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15 October 2014
WW2 - People's War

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Contributed by 
BBC Southern Counties Radio
People in story: 
Herbert Cecil Hill (known as Ernie)
Location of story: 
Brede, Rye, Udimore
Background to story: 
Civilian Force
Article ID: 
A4430125
Contributed on: 
11 July 2005

This story was submitted to the People’s War site by Wendy Wood of Hastings Community Learning Centre, a volunteer from BBC Southern Counties Radio on behalf of Herbert Cecil Hill and has been added to the site with his/her permission. Herbert Cecil Hill fully understands the site’s terms and conditions.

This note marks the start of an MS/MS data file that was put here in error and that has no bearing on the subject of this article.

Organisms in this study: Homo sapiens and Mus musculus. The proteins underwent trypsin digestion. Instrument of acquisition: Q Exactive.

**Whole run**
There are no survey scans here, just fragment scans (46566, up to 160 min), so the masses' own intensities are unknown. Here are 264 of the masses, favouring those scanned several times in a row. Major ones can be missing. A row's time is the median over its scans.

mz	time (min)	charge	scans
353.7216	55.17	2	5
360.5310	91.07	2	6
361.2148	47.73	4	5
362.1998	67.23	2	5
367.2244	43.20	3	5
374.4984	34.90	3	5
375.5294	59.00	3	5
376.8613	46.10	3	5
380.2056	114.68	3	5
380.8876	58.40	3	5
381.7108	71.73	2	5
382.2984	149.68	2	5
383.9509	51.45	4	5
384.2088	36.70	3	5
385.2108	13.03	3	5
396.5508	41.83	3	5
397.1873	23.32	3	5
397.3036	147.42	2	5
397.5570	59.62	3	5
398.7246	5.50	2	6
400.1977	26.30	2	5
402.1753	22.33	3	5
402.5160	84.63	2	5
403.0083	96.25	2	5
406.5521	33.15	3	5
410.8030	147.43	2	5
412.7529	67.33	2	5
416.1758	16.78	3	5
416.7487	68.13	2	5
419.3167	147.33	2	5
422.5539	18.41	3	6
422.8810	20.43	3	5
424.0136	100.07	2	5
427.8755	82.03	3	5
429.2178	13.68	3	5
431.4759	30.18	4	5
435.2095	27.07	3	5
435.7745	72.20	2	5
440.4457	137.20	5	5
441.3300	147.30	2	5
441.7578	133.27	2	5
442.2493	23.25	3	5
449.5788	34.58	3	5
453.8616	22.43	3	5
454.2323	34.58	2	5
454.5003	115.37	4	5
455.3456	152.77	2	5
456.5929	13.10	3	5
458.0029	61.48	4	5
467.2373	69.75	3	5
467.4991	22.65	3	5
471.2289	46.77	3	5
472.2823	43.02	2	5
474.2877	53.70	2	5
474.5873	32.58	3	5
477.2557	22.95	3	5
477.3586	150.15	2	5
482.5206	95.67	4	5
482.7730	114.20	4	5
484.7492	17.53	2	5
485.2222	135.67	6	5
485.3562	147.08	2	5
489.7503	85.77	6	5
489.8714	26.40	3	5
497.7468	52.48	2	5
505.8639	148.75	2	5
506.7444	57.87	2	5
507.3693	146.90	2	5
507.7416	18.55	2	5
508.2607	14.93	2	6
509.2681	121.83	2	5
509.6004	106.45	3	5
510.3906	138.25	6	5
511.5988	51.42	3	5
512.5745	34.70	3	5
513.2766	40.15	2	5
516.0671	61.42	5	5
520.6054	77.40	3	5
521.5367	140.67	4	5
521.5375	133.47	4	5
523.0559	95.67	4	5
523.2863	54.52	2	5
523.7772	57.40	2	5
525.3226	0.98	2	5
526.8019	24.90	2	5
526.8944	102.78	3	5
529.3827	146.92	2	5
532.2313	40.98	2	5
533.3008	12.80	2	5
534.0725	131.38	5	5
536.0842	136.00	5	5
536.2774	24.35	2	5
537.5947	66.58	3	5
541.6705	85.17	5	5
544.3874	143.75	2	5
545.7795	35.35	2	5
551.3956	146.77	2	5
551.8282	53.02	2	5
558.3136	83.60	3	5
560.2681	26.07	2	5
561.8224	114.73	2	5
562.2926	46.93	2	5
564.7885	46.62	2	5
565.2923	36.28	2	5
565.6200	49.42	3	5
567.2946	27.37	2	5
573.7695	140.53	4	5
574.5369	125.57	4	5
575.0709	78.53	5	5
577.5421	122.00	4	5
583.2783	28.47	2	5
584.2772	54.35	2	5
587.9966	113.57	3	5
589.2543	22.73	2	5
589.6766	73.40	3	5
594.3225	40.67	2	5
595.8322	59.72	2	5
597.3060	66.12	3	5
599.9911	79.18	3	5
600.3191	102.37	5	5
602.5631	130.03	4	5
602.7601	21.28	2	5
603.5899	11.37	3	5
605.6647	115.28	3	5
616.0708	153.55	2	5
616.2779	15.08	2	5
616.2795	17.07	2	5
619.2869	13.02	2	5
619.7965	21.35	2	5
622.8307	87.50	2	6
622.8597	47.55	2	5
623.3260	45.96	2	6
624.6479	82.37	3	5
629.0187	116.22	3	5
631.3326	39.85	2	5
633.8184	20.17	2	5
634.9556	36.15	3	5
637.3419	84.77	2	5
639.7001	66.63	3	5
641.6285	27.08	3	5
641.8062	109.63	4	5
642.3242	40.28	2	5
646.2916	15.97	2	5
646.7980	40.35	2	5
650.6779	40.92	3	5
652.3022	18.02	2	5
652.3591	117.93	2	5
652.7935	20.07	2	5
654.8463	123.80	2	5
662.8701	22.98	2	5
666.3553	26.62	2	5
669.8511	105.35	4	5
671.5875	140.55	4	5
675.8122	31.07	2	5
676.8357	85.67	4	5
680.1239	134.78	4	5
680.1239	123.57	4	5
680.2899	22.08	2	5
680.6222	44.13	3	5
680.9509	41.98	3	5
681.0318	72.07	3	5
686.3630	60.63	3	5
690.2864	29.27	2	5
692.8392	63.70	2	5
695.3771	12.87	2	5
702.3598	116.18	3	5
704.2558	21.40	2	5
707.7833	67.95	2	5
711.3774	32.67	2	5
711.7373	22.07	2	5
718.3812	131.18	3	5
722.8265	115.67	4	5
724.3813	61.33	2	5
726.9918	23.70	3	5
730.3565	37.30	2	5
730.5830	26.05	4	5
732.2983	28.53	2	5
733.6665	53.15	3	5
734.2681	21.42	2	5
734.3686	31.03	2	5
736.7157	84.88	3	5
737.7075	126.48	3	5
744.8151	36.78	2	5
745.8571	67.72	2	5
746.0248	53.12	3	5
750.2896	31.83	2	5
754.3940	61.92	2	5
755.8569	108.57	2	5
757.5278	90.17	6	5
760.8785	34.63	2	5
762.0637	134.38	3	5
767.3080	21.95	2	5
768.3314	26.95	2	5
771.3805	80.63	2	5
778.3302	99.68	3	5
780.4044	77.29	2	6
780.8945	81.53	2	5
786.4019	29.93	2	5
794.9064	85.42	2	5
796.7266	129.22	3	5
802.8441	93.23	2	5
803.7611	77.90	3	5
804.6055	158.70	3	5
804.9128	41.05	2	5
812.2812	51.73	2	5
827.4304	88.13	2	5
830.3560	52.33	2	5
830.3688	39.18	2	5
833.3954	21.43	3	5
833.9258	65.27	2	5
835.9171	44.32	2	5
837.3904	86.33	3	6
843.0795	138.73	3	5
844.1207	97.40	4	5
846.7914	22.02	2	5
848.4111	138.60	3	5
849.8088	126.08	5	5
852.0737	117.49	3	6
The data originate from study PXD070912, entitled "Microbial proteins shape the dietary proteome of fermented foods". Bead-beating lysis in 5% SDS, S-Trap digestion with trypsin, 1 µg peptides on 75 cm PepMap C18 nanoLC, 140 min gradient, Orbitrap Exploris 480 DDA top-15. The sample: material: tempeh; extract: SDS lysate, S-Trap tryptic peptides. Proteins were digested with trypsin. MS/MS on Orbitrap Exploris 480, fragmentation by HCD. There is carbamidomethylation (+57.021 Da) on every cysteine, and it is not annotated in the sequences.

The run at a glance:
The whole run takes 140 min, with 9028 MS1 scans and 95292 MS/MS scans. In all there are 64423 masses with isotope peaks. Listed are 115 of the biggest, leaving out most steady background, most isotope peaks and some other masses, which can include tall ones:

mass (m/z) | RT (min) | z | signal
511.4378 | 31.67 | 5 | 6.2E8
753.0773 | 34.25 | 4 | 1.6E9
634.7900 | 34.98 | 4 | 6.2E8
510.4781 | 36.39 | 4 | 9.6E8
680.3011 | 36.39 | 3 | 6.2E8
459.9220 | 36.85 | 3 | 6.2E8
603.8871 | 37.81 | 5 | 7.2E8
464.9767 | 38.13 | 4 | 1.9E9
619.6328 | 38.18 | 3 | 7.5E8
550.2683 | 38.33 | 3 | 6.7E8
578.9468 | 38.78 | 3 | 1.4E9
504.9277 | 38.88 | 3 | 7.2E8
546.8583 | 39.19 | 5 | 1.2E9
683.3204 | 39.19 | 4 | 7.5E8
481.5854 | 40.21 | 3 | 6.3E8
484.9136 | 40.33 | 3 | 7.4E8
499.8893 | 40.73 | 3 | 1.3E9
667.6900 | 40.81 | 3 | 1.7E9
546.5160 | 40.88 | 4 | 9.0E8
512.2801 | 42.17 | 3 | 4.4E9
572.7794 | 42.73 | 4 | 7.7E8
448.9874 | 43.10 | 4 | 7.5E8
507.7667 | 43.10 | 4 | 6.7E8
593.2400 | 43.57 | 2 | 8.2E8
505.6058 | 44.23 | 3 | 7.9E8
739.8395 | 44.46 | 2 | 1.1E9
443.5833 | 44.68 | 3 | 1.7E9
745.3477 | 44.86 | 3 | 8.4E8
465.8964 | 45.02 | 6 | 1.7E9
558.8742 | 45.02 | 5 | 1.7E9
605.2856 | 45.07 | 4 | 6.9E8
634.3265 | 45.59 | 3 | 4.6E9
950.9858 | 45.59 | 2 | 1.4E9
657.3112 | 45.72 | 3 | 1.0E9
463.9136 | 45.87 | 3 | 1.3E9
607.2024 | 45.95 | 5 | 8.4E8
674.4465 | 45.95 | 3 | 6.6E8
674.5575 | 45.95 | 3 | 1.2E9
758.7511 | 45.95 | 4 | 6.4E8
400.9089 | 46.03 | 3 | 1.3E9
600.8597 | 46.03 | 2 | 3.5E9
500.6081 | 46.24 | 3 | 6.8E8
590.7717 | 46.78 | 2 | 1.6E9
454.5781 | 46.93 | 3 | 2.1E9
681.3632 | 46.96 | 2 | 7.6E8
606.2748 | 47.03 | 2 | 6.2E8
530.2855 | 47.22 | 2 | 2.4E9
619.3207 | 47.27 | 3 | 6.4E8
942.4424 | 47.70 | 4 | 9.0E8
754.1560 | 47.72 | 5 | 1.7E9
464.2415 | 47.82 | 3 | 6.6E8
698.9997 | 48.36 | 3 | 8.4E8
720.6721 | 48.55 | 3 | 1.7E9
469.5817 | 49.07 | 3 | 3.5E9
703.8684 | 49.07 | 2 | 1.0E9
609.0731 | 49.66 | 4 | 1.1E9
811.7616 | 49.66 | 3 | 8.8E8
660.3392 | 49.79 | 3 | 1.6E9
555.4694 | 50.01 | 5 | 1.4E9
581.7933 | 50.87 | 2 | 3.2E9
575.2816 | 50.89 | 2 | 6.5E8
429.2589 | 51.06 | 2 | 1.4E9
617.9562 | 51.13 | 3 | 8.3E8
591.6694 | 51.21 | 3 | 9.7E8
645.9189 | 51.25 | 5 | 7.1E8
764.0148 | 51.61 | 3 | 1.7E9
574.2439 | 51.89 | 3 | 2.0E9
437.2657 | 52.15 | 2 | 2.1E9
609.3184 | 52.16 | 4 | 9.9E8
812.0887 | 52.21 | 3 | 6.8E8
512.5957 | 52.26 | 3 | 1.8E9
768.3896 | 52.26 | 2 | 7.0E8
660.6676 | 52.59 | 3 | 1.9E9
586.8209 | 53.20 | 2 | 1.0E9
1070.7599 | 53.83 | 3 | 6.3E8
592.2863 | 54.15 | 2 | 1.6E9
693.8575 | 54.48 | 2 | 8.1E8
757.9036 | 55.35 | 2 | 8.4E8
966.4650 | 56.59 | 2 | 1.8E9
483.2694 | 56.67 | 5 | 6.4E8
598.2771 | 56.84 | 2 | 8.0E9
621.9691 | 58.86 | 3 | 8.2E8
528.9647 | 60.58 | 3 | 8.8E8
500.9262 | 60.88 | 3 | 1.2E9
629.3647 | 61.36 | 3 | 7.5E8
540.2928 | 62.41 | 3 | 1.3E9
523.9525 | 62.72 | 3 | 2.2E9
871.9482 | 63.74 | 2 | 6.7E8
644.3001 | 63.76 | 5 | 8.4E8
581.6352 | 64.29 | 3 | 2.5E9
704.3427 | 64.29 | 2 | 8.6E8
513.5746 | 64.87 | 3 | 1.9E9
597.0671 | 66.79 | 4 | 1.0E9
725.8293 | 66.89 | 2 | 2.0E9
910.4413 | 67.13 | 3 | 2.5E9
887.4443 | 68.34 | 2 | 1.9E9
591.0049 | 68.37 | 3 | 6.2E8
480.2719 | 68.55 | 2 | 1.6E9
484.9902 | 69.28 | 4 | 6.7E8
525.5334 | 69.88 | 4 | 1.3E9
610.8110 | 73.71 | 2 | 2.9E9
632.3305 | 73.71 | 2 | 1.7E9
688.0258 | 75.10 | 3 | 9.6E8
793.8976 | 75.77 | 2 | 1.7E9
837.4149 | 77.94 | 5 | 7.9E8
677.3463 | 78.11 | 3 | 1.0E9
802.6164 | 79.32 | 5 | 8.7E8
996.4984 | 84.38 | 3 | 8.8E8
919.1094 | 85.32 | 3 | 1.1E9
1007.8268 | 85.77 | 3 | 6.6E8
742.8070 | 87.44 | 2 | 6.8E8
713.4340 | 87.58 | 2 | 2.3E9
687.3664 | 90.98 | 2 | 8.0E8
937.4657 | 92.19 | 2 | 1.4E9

I was 13½ years old when war was declared, and the only thing that happened before I left school at 14 years was that at our village school in Brede, Near Rye, East Sussex we had to dig for victory. A field near the school was given over to grow vegetables. We all thought it was great fun, better than being in the classroom. My first job was delivering milk and eggs for a local farmer, and in 1940, early one morning in the village of Udimore, going round the back of the house I saw a yellow nosed Messerschmitt. It had crash landed into an outside toilet. The good thing was that there was no one in there at the time. I couldn’t wait to get home from work to tell my family and friends. We heard later that the pilot was a WW1 veteran and wanted to give up. He was taken prisoner of war. Nothing must seemed to happen after that so when I was 16 years old I heard that if you joined the Fire Service as a messenger boy you would be given a motor bike. My friend and I joined up, but 2½ years late we were still waiting for them! However we were taken out in an open back fire engine in all weathers as far as Brighton some nights on exercise, we also attended local fires, and in those days there were very few fire hydrants about, and as messenger boys it was our job to report to the Chief Fire Officer how much water was required. We started work at 9 pm, finished at 6 am, and often after being out all night I then had to return to my day job working with horses on the land and in the woods. Long hours and heavy work. I attended the plane crash at Doleham Halt, another time a German plane landed on Camber Sands in flames, the pilot was burned to death which was not a pretty sight for us young boys, and being in a mine field it was very dangerous. Due to a terrible bout of flu and stress due to lone hours I had to leave. Not long after this the war ended.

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